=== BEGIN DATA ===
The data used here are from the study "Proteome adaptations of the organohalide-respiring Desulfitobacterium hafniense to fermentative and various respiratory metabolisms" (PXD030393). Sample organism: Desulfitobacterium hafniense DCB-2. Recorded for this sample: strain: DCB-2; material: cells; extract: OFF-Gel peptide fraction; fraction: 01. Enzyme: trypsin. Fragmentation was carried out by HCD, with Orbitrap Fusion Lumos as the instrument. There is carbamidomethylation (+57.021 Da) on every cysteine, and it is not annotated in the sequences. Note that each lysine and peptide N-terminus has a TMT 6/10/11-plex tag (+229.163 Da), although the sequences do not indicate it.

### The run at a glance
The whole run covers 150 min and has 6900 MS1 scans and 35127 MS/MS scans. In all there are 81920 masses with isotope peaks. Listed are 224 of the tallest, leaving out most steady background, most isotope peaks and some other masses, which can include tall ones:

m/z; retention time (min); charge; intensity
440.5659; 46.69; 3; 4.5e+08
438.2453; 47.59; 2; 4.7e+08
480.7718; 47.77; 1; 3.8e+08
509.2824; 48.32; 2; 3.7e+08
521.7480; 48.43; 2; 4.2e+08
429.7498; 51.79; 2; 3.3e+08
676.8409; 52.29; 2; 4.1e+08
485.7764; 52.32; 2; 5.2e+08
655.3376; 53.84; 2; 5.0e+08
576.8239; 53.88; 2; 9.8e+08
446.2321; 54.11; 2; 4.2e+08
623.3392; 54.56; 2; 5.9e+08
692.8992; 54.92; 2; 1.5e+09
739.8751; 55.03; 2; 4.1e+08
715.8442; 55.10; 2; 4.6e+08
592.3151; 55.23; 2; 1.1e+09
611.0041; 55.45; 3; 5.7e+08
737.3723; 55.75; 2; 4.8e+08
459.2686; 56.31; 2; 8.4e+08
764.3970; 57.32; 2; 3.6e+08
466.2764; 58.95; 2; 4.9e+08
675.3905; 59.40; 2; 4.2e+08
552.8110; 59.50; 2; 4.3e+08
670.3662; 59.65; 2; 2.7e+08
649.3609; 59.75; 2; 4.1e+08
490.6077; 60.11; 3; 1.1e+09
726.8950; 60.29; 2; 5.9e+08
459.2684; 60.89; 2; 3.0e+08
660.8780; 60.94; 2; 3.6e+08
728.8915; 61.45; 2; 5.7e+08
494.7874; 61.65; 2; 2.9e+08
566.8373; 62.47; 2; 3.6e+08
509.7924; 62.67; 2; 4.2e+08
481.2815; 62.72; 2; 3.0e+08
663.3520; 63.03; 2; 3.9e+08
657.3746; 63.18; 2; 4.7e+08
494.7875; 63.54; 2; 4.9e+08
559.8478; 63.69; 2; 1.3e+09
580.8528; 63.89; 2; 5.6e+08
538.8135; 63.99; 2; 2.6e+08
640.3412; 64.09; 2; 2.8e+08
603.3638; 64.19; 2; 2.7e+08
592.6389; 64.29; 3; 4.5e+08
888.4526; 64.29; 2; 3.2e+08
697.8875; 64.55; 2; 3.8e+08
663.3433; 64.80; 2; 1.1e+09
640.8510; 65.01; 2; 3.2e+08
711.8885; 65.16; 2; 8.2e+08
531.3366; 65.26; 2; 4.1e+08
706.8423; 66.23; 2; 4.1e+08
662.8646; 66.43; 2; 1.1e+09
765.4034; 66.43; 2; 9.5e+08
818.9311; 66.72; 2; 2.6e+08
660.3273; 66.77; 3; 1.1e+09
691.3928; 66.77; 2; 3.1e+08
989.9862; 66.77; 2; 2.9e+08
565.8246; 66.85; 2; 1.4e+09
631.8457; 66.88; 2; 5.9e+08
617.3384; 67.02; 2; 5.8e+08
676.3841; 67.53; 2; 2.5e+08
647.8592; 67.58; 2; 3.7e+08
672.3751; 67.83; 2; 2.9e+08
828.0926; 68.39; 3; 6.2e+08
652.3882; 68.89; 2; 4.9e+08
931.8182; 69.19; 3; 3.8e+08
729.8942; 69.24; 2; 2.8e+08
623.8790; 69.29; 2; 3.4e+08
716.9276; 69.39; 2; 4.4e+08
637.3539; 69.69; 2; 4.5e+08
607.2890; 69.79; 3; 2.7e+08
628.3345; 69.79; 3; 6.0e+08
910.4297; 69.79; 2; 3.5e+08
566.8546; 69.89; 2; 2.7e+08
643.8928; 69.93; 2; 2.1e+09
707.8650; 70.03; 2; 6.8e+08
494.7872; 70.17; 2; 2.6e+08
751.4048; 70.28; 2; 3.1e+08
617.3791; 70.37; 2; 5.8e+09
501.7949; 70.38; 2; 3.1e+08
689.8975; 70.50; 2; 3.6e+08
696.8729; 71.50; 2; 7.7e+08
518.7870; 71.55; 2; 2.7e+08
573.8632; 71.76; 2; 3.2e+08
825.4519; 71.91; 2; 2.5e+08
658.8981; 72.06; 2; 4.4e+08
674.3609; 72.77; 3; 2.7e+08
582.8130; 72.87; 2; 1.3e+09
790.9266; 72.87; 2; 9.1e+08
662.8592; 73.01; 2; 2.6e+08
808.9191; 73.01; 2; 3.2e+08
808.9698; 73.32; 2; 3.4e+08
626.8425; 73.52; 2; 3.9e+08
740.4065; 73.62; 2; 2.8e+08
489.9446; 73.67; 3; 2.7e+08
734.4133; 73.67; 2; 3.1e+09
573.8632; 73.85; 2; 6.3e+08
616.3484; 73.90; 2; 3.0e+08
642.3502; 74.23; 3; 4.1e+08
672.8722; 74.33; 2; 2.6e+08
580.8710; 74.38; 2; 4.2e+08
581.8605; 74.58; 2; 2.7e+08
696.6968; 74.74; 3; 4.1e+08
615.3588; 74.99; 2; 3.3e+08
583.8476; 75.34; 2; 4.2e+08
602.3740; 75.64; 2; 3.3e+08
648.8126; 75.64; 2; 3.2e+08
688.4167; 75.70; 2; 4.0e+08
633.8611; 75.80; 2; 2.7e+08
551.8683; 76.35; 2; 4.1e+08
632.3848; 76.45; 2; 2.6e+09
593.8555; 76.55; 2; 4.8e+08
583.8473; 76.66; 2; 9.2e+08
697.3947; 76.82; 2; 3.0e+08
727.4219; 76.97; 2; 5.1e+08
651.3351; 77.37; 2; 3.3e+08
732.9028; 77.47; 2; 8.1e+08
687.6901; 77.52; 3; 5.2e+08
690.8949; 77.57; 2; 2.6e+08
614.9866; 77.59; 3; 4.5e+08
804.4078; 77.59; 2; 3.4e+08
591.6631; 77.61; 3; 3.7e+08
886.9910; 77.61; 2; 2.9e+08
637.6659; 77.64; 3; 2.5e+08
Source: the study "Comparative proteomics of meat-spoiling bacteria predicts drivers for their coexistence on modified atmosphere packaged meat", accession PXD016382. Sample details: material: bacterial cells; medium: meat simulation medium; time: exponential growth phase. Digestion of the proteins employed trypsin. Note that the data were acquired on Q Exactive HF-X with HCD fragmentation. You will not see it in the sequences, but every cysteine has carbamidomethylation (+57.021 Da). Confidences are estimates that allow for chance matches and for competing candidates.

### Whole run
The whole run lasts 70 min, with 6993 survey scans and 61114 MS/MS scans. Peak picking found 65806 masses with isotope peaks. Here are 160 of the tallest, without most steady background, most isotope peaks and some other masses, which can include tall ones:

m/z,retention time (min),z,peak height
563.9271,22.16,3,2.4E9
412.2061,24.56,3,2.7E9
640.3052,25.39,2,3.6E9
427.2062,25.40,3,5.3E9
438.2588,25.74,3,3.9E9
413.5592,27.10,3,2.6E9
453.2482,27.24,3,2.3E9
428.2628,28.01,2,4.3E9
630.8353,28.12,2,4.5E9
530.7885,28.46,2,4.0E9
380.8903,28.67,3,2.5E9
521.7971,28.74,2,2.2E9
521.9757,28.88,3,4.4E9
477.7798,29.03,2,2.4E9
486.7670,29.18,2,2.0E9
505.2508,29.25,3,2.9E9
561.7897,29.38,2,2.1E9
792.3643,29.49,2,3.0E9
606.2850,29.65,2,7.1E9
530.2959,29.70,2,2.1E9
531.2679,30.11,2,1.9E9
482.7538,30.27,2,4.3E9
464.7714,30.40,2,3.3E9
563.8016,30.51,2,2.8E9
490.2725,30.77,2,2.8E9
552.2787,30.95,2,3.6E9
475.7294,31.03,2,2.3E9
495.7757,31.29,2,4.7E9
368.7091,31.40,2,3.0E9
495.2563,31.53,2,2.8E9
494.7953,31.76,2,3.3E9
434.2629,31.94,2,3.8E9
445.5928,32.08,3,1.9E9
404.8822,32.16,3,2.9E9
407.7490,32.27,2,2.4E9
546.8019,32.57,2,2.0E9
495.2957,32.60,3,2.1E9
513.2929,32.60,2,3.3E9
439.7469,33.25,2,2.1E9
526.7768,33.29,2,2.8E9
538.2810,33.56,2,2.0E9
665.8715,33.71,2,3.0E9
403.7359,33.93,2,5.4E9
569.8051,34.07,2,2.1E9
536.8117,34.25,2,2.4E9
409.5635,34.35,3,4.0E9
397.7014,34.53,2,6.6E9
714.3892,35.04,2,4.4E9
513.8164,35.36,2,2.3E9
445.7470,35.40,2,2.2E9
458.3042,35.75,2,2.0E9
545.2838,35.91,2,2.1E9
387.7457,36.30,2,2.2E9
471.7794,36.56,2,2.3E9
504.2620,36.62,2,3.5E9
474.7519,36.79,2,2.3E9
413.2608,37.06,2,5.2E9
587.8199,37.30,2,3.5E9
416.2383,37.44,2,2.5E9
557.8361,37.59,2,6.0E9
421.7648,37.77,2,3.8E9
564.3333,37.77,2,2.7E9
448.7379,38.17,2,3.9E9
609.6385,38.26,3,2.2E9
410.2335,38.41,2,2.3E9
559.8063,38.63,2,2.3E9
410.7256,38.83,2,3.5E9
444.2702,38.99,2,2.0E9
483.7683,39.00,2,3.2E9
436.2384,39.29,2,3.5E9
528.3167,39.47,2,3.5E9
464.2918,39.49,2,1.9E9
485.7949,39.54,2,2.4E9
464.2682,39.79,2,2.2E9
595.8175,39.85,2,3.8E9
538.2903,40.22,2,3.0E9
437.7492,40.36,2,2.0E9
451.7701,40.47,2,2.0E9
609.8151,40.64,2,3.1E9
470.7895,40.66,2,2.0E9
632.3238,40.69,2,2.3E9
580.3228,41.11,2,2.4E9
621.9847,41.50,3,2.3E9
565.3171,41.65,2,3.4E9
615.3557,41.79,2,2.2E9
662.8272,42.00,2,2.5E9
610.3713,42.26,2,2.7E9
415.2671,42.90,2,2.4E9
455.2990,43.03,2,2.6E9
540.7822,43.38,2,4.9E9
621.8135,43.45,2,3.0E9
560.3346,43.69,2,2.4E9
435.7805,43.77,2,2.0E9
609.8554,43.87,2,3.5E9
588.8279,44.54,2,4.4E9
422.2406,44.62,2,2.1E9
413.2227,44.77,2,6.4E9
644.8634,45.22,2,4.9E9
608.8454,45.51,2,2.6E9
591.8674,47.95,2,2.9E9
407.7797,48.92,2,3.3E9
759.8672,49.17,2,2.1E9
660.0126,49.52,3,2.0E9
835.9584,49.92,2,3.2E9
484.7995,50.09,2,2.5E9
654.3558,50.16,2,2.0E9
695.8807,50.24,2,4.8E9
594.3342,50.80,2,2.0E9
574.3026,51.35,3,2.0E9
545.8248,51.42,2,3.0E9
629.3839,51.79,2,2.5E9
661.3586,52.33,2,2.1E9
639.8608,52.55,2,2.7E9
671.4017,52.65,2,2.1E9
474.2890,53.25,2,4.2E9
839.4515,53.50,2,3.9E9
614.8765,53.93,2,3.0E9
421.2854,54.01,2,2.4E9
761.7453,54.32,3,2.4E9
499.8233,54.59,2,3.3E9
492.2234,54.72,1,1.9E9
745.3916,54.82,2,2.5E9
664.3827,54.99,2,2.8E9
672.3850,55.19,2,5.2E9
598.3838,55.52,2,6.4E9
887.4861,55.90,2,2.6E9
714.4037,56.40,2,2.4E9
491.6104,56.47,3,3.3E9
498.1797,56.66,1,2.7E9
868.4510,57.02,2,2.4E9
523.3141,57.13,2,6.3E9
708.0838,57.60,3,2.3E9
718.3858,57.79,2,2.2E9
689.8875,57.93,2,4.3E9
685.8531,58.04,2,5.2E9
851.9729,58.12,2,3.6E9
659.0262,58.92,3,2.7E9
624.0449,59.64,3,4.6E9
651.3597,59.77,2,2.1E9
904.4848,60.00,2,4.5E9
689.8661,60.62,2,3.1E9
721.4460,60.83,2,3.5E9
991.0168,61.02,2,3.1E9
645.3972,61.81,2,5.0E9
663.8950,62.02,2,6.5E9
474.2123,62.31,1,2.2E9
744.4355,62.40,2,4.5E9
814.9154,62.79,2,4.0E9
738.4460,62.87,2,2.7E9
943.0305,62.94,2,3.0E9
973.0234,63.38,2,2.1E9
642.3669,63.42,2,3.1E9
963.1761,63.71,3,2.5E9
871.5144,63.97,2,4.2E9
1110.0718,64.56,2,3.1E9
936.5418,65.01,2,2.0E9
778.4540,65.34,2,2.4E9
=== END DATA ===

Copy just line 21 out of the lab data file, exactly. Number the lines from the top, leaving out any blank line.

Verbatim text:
611.0041; 55.45; 3; 5.7e+08